Dr. Phillips Center for the Performing Arts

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Coordinates: 28°32′17″N 81°22′41″W / 28.538032°N 81.378192°W / 28.538032; -81.378192

Dr. Phillips Center for the Performing Arts
Dr. Phillips Center for the Performing Arts Logo.png
Dr. Phillips Center Pics 03.jpg
Exterior of venue (c.2014)
Address 445 S Magnolia Ave
Orlando, FL 32801
Location Downtown Orlando
Owner City of Orlando
Type Performing arts center
Capacity 2,731 (Walt Disney Theater)
1,700 (Steinmetz Hall)
400 (DeVos Family Room)
294 (Alexis & Jim Pugh Theater)
Construction
Broke ground June 23, 2011 (2011-06-23)
Opened November 6, 2014 (2014-11-06)
Expanded 2016-19
Construction cost Phase 1: $383 million
Phase 2: $185 million
Architect Barton Myers, Baker Barrios Architects, Inc., HKS Architects, Inc.
Project manager AMS Planning & Research Corp
Structural engineer Harmon, Inc., Uni-Systems Engineering
Services engineer Randall Mechanical, Inc.
General contractor Balfour Beatty Construction
Main contractors Forte Young, Inc., R.L. Burns, Inc., Rey Group, Inc.
Tenants
Orlando Ballet (2014-present)
Website
www.drphillipscenter.org

The Dr. Phillips Center for the Performing Arts (commonly known as the Dr. Phillips Center) is a performing arts center in Downtown Orlando, Florida, United States. It replaced the Bob Carr Performing Arts Centre, originally opened as the Orlando Municipal Auditorium in 1927.[1] The center's grand opening was held on November 6, 2014.[2]

Barton Myers is the design architect, with acoustics by Artec Consultants and Theatre Project Consultants designing the theaters.

About[edit]

Venue during construction (March 2014)

The venue was approved along with a new Amway Center (which replaced the Amway Arena) and improvements to the Citrus Bowl after a series of hearings and votes, culminating in final votes in the Orange County Board of County Commissioners on July 26, 2007, and the Orlando City Council on August 6, 2007.

The design for the new venue was revealed on August 21, 2008. The venue features a 2,700-seat amplified hall (Walt Disney Theater) for Broadway theater-class play events and a 300-seat venue (Pugh Theater) for smaller shows and events.[3] A third theater, a 1,700-seat acoustic hall (Steinmetz Hall) for ballet, operas and orchestral performances, will begin construction in 2016, with a completion date sometime in late 2018.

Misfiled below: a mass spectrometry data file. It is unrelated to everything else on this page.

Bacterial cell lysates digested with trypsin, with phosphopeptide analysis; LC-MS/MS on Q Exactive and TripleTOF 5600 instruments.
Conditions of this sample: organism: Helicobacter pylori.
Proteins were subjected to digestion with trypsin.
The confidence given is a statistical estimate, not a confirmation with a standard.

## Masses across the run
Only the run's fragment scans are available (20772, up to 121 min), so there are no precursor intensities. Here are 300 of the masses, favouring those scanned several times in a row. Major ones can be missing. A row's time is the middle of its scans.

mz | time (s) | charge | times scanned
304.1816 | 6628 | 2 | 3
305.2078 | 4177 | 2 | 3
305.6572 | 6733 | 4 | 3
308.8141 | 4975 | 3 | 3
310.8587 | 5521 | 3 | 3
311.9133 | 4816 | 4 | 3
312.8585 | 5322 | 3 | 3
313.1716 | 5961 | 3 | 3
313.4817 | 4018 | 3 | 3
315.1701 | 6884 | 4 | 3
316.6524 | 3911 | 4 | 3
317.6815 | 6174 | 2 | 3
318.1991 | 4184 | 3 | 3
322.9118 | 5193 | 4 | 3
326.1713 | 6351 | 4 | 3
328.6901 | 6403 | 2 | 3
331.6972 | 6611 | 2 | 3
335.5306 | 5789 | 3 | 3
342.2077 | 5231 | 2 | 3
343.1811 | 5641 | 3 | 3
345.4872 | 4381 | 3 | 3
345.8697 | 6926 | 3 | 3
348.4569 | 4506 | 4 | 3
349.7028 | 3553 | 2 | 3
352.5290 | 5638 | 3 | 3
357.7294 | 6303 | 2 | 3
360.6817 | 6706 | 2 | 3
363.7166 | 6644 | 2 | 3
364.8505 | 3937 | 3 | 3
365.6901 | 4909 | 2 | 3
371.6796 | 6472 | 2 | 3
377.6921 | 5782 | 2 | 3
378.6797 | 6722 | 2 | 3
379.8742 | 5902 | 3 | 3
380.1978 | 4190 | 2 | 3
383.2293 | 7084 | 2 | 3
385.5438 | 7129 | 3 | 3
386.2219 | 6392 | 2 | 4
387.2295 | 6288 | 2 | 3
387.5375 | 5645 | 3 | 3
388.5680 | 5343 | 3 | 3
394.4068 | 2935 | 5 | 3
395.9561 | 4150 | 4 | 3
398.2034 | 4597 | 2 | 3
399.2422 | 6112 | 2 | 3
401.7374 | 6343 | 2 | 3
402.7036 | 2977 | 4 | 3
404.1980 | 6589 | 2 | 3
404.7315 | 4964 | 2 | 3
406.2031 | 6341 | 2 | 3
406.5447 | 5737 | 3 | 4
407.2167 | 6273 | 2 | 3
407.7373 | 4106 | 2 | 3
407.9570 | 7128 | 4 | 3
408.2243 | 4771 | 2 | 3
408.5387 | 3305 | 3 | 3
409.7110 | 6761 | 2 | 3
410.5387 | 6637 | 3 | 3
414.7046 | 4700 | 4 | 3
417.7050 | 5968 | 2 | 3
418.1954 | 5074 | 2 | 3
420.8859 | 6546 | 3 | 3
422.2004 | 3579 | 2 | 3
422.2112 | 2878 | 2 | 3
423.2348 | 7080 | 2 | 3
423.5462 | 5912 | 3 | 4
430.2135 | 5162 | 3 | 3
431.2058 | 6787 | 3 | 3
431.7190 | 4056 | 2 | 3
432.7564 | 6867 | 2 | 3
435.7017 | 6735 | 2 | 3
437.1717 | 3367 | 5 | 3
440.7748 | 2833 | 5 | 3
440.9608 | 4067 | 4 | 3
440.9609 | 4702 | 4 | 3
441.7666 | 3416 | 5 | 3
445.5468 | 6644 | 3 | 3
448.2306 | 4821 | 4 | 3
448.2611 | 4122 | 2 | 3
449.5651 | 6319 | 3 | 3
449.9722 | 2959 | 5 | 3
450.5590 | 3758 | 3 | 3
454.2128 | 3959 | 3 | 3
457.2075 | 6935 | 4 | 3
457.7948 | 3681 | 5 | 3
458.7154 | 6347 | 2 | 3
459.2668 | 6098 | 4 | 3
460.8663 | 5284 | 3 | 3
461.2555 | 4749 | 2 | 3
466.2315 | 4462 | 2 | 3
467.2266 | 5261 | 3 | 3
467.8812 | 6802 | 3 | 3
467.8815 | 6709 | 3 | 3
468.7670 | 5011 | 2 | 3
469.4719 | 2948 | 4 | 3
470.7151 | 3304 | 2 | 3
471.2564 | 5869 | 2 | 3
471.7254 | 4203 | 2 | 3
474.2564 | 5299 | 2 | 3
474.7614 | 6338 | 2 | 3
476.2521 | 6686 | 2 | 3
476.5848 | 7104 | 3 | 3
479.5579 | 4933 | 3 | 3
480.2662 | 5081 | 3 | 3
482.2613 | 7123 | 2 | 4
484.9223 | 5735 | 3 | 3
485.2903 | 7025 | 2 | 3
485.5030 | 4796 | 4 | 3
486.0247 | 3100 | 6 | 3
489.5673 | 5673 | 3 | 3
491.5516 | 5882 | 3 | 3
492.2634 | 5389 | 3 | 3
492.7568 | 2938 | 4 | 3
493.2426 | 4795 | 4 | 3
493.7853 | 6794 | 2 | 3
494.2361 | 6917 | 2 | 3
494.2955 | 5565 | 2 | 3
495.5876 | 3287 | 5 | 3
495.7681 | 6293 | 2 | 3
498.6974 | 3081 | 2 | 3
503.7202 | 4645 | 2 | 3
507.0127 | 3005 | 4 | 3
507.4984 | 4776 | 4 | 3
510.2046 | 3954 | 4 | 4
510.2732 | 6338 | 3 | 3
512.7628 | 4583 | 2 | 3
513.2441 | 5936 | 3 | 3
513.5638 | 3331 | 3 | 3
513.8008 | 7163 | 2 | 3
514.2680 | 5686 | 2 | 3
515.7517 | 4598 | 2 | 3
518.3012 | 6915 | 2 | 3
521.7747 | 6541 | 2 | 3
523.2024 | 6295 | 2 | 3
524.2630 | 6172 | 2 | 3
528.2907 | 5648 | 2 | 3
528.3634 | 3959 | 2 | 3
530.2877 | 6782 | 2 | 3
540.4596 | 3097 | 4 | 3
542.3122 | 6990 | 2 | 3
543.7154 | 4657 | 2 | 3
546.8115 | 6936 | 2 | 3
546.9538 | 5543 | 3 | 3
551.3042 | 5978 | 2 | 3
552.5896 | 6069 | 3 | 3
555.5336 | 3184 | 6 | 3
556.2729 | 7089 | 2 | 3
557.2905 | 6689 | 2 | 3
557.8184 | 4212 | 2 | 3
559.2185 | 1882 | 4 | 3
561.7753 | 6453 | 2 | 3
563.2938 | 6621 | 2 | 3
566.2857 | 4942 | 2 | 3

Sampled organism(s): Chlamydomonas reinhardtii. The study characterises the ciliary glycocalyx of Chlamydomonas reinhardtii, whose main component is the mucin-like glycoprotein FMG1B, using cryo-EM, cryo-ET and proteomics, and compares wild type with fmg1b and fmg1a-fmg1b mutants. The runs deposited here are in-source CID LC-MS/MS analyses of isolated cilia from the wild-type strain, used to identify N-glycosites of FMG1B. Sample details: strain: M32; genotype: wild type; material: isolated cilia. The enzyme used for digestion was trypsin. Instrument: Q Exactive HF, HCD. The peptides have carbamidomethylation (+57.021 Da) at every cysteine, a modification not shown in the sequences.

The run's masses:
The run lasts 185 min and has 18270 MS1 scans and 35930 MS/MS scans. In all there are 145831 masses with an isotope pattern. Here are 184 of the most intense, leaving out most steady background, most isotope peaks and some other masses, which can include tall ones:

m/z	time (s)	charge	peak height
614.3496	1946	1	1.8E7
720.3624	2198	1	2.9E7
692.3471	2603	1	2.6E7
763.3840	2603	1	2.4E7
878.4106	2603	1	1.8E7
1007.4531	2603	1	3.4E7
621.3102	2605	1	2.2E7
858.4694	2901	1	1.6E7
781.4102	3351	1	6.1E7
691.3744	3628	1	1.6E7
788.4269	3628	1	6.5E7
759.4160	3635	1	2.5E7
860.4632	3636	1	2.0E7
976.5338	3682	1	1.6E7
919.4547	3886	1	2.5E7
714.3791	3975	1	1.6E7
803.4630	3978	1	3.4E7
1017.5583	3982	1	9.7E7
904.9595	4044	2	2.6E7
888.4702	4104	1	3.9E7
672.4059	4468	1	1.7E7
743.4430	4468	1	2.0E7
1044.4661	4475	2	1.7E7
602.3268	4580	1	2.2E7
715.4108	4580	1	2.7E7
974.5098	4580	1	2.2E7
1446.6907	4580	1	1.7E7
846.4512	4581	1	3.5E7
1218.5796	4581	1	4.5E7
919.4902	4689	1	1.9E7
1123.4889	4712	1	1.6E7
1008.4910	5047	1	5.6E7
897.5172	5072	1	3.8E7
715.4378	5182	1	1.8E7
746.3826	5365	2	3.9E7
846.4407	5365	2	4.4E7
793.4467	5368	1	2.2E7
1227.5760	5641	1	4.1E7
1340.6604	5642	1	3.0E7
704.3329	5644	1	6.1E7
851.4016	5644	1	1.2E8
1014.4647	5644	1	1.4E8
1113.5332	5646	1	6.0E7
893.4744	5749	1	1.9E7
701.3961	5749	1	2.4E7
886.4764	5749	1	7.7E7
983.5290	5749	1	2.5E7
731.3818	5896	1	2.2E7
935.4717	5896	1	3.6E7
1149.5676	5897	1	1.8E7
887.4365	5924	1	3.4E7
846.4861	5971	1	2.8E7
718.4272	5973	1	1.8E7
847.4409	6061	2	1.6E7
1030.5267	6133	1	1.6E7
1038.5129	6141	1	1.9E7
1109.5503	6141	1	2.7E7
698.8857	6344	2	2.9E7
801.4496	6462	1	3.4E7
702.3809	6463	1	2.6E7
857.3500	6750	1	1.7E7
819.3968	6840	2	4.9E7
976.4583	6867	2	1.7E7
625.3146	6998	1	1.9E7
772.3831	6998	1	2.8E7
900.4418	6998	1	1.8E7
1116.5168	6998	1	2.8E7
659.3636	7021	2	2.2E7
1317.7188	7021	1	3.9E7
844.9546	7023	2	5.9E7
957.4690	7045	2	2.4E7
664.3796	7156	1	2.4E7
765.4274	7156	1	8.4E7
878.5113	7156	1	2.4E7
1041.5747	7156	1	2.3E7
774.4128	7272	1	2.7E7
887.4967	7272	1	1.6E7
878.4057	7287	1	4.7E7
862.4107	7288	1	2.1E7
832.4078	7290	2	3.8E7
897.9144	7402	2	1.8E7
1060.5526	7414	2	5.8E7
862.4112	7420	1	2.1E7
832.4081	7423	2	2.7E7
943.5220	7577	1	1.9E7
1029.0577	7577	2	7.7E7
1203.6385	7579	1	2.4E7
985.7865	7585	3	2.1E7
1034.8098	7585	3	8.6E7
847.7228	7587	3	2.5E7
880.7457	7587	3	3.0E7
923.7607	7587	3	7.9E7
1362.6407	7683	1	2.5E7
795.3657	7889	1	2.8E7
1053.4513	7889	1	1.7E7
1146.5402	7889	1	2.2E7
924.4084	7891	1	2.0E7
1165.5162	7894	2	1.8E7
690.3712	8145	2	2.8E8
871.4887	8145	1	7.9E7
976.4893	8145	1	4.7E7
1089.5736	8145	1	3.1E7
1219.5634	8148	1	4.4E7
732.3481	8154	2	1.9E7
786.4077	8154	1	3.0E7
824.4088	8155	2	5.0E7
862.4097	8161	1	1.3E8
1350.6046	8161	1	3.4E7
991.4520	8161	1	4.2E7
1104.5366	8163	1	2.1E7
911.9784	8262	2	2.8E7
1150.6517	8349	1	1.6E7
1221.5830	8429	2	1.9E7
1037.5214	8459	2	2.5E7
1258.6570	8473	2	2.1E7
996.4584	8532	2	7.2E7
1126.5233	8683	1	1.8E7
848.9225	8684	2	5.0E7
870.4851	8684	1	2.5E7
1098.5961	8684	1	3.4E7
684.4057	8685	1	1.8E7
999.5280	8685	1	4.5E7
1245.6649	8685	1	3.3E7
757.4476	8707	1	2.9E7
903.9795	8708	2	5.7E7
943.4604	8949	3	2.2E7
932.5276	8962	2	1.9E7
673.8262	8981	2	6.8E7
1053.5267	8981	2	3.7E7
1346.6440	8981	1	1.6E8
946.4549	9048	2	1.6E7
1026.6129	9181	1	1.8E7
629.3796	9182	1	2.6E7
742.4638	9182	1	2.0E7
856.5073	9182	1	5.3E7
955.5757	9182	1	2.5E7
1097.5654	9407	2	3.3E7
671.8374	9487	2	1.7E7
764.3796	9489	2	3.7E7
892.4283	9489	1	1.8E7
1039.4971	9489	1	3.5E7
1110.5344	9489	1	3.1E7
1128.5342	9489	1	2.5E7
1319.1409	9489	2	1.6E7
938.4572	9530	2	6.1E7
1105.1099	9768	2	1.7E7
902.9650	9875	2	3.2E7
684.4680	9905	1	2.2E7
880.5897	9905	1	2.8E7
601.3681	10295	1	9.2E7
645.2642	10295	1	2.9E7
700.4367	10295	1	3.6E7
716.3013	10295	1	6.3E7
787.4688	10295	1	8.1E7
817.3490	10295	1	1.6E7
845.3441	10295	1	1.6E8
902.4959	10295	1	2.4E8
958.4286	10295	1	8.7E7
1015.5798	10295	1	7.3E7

The venue will cost US$514 million, with the completion of the third stage, the Acoustical Theater. Two-thirds of the funding comes from public funds, largely from the Orange County tourist development tax. The other one-third comes from private donations, including a large grant from the Dr. P. Phillips Foundation, the philanthropic organization funded through the estate of Dr. Philip Phillips.

A slow-down in the tourist development tax and other economic conditions have forced the plans to become phased into two stages of construction. The amplified hall and the 300-seat venue were part of Phase I. Phase II includes the acoustical hall. Groundbreaking took place in June 2011.

The center, when fully completed at the end of Phase II, will occupy two city blocks. Some of the existing structures demolished to clear room for the center include Orlando Fire Department Station #1 (which moved to Central Blvd.); an annex building of First United Methodist Church of Orlando; and the round American Federal Building, constructed in the 1960s. The center is bordered by Orange Ave to the west, South St. to the north, Rosalind Ave. to the east, and Anderson St. to the south. Magnolia Ave. bisects the property.[4]

The first Broadway production to play the Walt Disney Theater was Cameron Mackintosh's new production of The Phantom of the Opera.

References[edit]

  1. ^ "Classic Carr". Orlando: The City's Magazine. Orlando, Florida: Morris Media. May 2013. Retrieved December 23, 2016. 
  2. ^ Orlando Sentinel (November 6, 2014). "Darden, Magic execs plug Dr. Phillips Center opening". Orlando Sentinel. Tribune Publishing. 
  3. ^ Elizabeth Maupin (August 21, 2008). "First look at Orlando's new performing-arts center". Orlando Sentinel. Tribune Publishing. Retrieved August 22, 2008. 
  4. ^ Mark Schlueb (June 9, 2006). "Buildings may fall for arts". Orlando Sentinel. Retrieved April 5, 2012.